A breach of a financial covenant would typically act as a catalyst for discussions between the borrower and its lender(s). How a negotiation or restructuring related to COVID-19 plays out is likely to depend on the timing and severity of any breach. But many borrowers are now considering whether the issue can be mitigated by introducing COVID-19 exceptional items.
In this paper, KPMG’s debt advisory, accounting advisory and legal services professionals consider:
Every borrower agrees on a set of financial covenants designed to warn lenders about a deterioration in financial performance. If these covenants are breached, lenders can bring a borrower to the table to address general issues and underperformance. While they are designed to encourage a borrower to undertake self-help measures, covenants also enable lenders to take more draconian measures, like enforcement, if the borrower does not, or cannot, take action to remedy the situation.
Borrowers typically negotiate a series of adjustments within financial covenants to give an agreed “fairer” reflection of the underlying performance of the business. For example, this might include adding back the one-off costs of closing an underperforming division to give a more accurate view of the ongoing business.
We advocate an open and transparent relationship between borrower and lender(s). Keeping lenders informed and highlighting any potential breach before it happens helps to build trust and can pay dividends in the long term.
Requesting, negotiating and agreeing a relaxation in covenants in advance of a potential breach can provide management teams with the time and flexibility to implement certain financial or operational changes for the benefit of the business.
When approaching lenders with such a request, preparation is key, especially in the current environment. Ensuring that company information and a positive “credit story” are clearly and explicitly presented to lender credit teams is imperative for an efficient and successful result.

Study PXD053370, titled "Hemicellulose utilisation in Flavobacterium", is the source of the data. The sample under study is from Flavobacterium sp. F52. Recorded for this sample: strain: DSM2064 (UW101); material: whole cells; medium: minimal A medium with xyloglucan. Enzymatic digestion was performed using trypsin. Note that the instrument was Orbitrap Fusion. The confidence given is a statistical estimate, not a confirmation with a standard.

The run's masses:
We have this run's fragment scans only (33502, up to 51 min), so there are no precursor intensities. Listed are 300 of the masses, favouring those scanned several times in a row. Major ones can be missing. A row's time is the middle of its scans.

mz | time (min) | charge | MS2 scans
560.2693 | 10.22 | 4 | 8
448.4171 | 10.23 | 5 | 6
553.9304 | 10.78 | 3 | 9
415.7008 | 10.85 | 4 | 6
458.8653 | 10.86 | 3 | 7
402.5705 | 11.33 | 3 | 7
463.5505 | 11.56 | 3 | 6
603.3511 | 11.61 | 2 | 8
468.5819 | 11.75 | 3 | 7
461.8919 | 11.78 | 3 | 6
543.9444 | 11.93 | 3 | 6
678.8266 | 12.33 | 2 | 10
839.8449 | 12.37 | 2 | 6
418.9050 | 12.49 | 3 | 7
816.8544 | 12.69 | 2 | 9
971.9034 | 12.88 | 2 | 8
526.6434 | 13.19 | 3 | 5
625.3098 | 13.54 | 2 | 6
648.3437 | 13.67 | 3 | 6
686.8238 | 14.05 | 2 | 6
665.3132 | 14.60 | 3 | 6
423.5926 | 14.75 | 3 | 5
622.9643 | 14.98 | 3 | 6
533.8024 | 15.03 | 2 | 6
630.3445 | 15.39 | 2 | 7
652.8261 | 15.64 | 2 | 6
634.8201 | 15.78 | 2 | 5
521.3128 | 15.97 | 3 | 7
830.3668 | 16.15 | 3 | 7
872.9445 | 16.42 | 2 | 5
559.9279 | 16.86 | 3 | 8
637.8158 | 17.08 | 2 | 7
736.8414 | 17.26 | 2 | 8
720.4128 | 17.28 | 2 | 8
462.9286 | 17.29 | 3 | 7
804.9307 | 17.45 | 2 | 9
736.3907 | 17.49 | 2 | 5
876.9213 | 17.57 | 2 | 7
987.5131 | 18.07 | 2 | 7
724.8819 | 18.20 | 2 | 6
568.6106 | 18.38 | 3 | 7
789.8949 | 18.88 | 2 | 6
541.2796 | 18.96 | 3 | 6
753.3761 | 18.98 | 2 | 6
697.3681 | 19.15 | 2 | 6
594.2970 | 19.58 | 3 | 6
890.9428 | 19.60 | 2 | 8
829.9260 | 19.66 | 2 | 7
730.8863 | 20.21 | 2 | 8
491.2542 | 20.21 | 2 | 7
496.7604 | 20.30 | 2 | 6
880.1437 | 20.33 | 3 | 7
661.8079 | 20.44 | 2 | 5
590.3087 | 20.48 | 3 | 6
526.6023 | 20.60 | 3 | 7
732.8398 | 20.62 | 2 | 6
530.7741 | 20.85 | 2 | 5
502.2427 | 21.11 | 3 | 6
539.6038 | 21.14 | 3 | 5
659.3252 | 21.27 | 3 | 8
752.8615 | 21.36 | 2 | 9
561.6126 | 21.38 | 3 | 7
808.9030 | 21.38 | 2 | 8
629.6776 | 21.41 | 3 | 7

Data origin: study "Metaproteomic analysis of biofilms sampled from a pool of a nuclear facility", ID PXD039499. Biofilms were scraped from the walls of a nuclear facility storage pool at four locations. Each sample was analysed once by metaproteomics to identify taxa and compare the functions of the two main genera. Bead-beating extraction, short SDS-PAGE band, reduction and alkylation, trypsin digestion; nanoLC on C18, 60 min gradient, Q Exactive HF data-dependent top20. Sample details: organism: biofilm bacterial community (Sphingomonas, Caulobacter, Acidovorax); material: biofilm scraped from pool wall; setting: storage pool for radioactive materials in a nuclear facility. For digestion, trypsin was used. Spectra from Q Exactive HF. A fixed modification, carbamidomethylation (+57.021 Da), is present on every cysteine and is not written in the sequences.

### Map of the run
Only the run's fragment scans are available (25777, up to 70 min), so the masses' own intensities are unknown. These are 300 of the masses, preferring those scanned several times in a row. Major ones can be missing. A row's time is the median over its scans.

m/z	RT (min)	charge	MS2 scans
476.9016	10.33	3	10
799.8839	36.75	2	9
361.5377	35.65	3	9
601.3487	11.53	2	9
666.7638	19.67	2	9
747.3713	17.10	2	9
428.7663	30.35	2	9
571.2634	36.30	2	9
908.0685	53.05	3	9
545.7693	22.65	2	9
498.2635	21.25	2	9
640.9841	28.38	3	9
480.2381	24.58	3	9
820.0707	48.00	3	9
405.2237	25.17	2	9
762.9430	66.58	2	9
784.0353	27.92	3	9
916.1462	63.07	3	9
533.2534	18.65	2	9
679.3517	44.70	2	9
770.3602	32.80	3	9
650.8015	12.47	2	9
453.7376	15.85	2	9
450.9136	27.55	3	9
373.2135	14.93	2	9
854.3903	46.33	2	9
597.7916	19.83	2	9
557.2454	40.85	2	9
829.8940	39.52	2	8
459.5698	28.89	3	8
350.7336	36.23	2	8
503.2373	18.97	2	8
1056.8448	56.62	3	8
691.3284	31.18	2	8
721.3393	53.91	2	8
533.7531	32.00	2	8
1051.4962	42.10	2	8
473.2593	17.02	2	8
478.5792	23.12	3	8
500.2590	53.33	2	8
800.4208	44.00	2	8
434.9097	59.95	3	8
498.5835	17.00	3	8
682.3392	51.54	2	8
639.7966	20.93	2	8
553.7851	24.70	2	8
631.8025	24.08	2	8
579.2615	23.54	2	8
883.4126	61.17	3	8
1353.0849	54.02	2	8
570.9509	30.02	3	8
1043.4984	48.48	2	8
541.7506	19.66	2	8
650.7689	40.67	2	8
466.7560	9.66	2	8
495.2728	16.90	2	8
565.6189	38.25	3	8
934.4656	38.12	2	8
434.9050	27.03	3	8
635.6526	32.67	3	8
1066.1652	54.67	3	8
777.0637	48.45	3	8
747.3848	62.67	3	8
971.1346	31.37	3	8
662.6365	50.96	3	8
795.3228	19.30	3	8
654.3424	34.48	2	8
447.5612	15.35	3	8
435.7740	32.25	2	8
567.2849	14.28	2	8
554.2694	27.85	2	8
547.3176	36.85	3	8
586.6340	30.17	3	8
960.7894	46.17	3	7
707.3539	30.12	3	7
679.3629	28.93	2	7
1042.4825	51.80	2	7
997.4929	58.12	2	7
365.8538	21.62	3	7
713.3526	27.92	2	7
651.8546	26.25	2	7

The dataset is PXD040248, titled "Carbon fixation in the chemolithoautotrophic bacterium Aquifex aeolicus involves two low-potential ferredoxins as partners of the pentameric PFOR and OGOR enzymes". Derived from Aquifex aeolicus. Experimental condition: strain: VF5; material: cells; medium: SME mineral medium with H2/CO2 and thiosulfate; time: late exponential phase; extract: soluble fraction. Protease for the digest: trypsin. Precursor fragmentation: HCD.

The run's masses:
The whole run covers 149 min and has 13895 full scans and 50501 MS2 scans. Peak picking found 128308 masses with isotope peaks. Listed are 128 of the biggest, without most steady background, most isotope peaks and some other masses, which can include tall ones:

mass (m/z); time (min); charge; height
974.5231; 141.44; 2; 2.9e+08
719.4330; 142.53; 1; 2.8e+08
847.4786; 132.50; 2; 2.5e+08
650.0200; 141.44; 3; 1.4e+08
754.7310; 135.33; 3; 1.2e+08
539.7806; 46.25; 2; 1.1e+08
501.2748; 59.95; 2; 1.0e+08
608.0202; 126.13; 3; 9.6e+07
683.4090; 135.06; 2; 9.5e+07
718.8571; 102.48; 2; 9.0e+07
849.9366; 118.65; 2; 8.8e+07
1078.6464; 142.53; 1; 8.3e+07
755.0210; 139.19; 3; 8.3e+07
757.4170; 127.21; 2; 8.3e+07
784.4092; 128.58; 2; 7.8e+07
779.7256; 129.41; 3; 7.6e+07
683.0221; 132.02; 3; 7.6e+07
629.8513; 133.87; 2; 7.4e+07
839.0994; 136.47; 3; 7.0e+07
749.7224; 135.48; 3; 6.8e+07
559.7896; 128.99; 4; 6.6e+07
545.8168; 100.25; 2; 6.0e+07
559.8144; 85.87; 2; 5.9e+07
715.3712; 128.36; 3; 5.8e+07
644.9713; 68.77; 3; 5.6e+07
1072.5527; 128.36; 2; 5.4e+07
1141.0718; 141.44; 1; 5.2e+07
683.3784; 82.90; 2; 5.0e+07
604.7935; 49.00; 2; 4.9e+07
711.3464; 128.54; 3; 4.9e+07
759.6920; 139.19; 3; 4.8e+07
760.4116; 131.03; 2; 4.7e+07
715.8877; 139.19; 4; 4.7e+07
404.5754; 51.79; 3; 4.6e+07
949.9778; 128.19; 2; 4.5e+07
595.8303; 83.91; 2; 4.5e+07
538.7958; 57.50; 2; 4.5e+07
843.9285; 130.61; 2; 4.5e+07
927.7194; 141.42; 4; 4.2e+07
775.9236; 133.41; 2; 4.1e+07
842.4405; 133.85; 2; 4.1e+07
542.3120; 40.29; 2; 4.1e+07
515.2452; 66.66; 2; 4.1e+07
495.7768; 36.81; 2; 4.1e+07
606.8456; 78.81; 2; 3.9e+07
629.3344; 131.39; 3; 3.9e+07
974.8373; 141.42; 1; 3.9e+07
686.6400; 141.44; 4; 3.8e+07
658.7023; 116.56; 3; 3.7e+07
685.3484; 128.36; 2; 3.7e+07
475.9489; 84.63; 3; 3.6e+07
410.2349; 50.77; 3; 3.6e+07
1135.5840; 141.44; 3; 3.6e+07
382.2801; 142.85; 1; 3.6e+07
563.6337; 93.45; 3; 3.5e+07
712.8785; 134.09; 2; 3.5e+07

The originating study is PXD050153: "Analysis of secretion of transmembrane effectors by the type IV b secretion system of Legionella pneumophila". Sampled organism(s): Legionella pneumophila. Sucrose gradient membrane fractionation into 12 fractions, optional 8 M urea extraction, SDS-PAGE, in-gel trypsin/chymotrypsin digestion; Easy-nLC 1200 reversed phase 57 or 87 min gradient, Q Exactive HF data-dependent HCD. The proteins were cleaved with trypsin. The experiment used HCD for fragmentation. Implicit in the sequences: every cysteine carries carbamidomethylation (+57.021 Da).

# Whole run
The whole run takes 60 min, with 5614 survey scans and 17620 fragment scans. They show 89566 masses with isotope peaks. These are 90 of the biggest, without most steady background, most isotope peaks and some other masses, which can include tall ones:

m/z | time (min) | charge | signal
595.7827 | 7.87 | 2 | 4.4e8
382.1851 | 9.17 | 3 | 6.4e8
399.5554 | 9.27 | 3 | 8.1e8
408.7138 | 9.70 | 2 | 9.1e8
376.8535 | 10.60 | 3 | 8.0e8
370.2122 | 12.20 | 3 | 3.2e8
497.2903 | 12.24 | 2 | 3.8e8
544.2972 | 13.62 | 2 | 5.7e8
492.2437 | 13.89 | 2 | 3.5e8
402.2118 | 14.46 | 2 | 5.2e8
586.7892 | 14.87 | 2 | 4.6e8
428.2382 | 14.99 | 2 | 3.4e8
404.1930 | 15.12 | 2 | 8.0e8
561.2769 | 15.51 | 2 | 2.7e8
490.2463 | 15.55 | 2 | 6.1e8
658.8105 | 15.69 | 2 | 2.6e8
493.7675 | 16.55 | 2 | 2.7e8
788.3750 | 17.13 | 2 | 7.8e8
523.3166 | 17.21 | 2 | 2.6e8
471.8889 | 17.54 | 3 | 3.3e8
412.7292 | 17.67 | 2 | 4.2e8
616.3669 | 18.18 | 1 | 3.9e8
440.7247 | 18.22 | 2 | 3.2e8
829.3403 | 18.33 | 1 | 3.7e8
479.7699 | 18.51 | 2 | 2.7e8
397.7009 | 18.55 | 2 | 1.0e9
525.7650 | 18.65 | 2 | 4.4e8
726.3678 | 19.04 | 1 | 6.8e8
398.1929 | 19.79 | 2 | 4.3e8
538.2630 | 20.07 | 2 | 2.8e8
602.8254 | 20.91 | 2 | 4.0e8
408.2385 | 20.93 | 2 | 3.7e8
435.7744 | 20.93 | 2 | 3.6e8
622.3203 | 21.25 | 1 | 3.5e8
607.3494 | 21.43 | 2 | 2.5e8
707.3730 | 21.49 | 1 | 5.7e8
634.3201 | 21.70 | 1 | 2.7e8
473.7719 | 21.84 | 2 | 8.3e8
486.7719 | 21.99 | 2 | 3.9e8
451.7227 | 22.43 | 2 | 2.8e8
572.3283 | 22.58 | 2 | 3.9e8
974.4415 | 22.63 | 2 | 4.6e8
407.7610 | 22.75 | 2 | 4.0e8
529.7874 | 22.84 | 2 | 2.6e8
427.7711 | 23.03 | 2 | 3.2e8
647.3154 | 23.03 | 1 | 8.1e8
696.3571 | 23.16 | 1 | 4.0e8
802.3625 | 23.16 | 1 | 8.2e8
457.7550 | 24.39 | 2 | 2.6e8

For the borrower, the ideal outcome is the waiving of covenants, meaning no testing for an agreed period. But lenders will often want greater assurance and we have seen recent examples where they have challenged such waiver requests. Lenders typically achieve the assurance needed by agreeing to amend covenant calculations or testing levels, to maintain a “trigger”, which is set off in the event of additional underperformance or if another element of the covenant calculation is worse than expected.
Where covenants are altered, this may include using historic or annualised EBITDA figures, or using some other adjustment to EBITDA in subsequent covenant testing. The lender may also want to introduce entirely new tests (for example, a minimum liquidity test) as part of the agreement to permit a change.
Agreeing a consensual approach to the relaxation of covenants isn’t always straightforward. For example, some organisations may have upwards of 50 different lenders across the bank and private placement markets, creating a significant logistical challenge and cross default issues. In certain situations, a borrower may find that its loans have been traded in the secondary market and it may be hard to engage with new lenders – or worse, those lenders may actively seek a default to take control of the distressed entity.
That makes it important to fully understand and explore what flexibility exists within the facility documents – such as exceptional items – to help avoid any breach in these scenarios.